After this summer, the Rev. Canon Mark Kinghan will never take water for granted.
Canon Kinghan, the incumbent of St. George on Yonge in north Toronto, handed out cups of water outside St. James Cathedral and the Rogers Centre during the opening and closing ceremonies of the Pan Am Games.
“It’s amazing how much a cup of water means to people when they’re really thirsty,” he says, adding that there was a spiritual element to the moment. “People needed water to quench their thirst, but there was also this Biblical image of quenching the spiritual thirst. We may not have had a conversation about it, but something happened in that moment. It was also a chance for them to see that the church isn’t just a building.”
Canon Kinghan was part of a small army of Anglicans across the diocese who volunteered to help out during the Pan Am and Parapan Am Games, either at churches, community events or the sporting venues themselves.
For many, it was a chance to be the church at the games. “The church needs to be out in the community,” says Canon Kinghan, who wore his clerical collar while volunteering. “The whole idea of missional ministry isn’t a theory – it’s something we’ve got to put into practice.”
Several parishes kicked off the games with community festivals and viewing parties for the opening ceremonies on July 10. St. Bride, Clarkson hosted a PanAmazing Community Fiesta, which featured sports, games, crafts and a barbecue outside on the church grounds.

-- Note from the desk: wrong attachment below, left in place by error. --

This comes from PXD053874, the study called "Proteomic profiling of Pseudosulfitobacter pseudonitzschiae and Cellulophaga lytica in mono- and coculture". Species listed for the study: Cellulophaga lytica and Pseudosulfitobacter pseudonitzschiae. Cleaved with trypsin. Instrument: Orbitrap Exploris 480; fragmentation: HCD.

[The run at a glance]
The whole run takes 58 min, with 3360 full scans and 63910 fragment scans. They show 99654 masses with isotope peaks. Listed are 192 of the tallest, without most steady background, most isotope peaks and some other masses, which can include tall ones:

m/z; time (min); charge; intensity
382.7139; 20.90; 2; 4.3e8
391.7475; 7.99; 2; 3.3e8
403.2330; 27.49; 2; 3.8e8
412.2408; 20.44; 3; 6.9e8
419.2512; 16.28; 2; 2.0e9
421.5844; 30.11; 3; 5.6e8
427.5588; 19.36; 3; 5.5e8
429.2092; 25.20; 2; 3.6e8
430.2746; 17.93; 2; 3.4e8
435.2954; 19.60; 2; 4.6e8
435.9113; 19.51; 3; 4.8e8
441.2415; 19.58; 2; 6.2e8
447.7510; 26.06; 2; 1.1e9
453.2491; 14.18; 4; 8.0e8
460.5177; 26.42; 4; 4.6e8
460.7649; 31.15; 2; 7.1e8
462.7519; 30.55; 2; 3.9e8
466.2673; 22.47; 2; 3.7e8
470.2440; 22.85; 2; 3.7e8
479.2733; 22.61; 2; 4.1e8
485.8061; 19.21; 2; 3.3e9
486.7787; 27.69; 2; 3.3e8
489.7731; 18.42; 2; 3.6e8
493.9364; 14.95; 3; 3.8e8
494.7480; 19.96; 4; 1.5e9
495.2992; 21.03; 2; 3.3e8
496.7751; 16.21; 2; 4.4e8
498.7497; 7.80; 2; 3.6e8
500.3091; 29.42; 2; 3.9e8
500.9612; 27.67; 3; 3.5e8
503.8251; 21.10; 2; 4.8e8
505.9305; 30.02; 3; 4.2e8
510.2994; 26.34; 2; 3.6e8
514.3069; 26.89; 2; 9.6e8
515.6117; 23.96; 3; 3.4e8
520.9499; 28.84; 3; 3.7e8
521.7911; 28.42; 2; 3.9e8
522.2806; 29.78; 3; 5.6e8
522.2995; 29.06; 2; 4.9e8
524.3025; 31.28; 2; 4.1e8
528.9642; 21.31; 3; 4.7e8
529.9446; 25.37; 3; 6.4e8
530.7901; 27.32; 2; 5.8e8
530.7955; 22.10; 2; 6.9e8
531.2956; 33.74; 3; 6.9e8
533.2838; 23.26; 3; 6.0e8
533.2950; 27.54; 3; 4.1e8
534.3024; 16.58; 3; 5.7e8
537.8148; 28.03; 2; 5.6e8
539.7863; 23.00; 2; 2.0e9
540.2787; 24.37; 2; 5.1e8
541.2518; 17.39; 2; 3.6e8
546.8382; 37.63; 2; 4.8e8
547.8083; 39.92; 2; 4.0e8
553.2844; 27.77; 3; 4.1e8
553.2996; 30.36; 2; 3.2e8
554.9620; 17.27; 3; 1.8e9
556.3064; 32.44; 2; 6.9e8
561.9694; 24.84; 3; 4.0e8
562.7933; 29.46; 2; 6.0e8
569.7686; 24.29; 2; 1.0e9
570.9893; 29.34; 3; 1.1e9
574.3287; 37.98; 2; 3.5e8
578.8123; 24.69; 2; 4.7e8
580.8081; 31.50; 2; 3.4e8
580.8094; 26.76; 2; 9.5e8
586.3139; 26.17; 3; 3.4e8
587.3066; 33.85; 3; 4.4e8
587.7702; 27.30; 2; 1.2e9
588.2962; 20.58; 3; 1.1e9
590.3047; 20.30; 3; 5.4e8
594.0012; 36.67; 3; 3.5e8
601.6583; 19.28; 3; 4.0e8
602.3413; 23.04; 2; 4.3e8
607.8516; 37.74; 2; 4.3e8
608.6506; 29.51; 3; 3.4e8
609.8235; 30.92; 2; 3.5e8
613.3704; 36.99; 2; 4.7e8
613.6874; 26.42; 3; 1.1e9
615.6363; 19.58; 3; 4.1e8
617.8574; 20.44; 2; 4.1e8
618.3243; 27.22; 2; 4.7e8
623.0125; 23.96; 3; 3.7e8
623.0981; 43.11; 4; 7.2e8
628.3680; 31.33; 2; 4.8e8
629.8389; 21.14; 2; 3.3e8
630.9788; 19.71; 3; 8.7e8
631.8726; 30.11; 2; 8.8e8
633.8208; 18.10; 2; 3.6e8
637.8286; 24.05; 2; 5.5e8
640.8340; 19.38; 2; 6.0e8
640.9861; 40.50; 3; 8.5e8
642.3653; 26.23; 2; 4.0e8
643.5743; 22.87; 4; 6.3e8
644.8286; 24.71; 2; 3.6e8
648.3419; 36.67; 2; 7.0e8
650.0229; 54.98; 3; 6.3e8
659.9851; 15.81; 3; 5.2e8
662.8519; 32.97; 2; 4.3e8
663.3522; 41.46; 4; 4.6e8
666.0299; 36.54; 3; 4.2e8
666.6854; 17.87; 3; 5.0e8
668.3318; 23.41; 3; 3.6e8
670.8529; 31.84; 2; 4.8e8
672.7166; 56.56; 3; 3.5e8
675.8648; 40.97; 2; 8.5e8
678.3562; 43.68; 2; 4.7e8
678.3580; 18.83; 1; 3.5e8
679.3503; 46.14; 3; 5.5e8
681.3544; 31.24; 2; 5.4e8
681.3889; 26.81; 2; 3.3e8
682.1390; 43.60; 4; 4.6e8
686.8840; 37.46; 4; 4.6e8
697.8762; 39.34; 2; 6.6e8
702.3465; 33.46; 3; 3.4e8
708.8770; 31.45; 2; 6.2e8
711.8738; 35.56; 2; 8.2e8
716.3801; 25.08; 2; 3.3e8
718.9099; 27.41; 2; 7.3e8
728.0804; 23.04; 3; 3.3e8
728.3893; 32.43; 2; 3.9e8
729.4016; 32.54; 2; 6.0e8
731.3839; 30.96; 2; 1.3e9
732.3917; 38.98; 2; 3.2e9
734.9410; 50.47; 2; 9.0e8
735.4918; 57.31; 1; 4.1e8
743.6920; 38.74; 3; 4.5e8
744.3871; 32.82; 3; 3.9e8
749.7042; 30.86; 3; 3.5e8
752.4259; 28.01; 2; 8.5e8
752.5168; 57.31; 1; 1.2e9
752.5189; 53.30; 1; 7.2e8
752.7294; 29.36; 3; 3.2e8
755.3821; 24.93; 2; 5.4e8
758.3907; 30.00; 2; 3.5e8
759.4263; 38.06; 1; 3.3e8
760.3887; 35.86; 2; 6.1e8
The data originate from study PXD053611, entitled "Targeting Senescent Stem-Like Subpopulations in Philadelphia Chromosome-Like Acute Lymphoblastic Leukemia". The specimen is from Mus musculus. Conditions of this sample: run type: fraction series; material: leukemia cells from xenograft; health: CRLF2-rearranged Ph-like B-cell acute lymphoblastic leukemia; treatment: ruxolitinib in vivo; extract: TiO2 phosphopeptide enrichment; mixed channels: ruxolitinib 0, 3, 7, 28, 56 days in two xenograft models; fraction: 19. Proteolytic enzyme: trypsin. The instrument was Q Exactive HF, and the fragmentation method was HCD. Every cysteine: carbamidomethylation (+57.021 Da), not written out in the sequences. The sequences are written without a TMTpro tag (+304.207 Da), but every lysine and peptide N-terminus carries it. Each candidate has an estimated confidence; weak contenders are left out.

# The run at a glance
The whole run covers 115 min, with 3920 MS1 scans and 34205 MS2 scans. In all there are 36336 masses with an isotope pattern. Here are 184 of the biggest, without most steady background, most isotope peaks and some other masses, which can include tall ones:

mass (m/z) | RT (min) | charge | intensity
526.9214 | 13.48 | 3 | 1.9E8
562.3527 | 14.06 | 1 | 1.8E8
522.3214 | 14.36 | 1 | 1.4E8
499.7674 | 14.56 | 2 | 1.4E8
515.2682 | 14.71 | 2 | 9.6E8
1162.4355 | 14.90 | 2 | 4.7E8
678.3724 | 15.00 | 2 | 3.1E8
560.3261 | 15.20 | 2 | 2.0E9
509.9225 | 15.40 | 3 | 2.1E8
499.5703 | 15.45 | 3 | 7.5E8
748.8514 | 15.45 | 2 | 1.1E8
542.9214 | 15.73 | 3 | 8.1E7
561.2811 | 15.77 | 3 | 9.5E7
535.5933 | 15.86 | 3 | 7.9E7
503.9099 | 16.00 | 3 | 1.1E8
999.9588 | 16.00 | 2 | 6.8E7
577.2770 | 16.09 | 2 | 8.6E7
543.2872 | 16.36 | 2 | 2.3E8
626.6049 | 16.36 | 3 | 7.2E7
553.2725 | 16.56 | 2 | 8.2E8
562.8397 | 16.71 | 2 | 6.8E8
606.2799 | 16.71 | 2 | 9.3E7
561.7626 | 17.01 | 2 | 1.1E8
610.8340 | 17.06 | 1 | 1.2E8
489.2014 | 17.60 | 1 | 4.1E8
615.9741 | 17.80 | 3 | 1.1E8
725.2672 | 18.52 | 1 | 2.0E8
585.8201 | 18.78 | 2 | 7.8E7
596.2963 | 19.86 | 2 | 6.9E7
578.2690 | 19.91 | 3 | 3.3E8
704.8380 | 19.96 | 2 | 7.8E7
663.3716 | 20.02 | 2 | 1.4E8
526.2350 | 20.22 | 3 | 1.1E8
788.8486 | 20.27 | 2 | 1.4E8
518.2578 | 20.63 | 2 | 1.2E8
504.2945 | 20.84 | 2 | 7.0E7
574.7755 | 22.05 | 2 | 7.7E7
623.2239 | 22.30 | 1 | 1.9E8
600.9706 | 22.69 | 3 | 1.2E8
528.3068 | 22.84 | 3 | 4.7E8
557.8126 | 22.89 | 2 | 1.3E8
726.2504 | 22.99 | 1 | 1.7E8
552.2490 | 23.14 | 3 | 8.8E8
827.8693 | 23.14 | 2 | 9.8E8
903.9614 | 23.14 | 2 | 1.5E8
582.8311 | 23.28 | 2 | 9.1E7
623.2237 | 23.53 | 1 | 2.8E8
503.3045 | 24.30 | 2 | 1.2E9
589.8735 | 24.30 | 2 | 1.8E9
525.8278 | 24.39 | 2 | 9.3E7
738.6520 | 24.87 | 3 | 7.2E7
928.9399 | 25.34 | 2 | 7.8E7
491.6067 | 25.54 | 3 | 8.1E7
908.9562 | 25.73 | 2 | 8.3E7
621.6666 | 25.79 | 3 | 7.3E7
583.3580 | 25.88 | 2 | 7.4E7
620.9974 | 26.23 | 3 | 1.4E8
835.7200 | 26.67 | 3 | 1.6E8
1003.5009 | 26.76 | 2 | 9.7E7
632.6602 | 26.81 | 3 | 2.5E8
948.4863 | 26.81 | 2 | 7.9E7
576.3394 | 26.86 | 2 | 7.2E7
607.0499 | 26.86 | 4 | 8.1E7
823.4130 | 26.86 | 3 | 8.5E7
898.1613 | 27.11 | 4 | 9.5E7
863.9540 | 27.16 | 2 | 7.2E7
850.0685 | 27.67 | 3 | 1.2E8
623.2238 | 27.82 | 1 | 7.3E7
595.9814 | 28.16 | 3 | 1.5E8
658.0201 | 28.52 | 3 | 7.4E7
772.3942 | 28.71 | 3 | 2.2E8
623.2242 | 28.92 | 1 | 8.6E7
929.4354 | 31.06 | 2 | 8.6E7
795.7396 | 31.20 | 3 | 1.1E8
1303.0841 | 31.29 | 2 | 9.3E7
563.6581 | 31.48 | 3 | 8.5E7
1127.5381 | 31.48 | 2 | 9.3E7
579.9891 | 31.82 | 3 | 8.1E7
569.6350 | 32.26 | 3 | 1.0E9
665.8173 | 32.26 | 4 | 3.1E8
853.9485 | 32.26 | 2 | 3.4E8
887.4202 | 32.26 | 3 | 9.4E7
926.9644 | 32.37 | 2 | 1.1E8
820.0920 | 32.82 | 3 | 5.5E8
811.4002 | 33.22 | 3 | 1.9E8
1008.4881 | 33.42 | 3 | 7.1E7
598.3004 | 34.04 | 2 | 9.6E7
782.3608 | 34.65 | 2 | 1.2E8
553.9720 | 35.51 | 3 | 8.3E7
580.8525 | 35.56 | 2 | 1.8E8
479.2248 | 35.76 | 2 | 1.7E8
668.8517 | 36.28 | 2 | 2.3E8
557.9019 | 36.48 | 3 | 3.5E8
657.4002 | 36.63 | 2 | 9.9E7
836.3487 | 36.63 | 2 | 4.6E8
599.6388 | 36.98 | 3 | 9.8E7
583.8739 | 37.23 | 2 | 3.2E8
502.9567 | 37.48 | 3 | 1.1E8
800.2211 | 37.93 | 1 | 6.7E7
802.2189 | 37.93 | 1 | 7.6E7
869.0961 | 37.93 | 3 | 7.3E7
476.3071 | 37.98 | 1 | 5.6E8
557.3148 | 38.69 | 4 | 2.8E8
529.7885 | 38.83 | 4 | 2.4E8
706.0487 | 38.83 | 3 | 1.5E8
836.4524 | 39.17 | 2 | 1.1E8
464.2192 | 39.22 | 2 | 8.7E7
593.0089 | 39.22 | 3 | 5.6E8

In downtown Toronto, Little Trinity hosted a picnic in the park, with screens set up in the sanctuary to watch the opening ceremonies. In the late afternoon and evenings, the parish offered quiet conversation and prayer in the sanctuary, as well as refreshments, Wi-Fi and conversation in the parish hall.
Further east, Nativity, Malvern welcomed neighbours to “Catch the Flame” featuring a barbecue, bouncy castle, face painting and games. For the first two weeks of the games, the in-house chef at St. Paul, Bloor Street prepared $10 Pan Am lunch specials three days a week.
On Fridays during the games, St. James Cathedral celebrated its midday Eucharist in both English and Spanish. The cathedral also showed the men’s gold medal soccer game.
The cathedral also raised social justice issues during the games. Inside was a special exhibit on the legacy of Indian residential schools, and outside was the GIFT Box, to raise awareness of human trafficking. A water stand hosted by the Salvation Army was set up outside the cathedral.
“I’m so glad we didn’t miss this opportunity,” says the Rev. Simon Davis, the assistant curate at the cathedral. “There are tons of visitors to our city, we’re right in the centre of it, so let’s use that to make a difference. It’s been great.”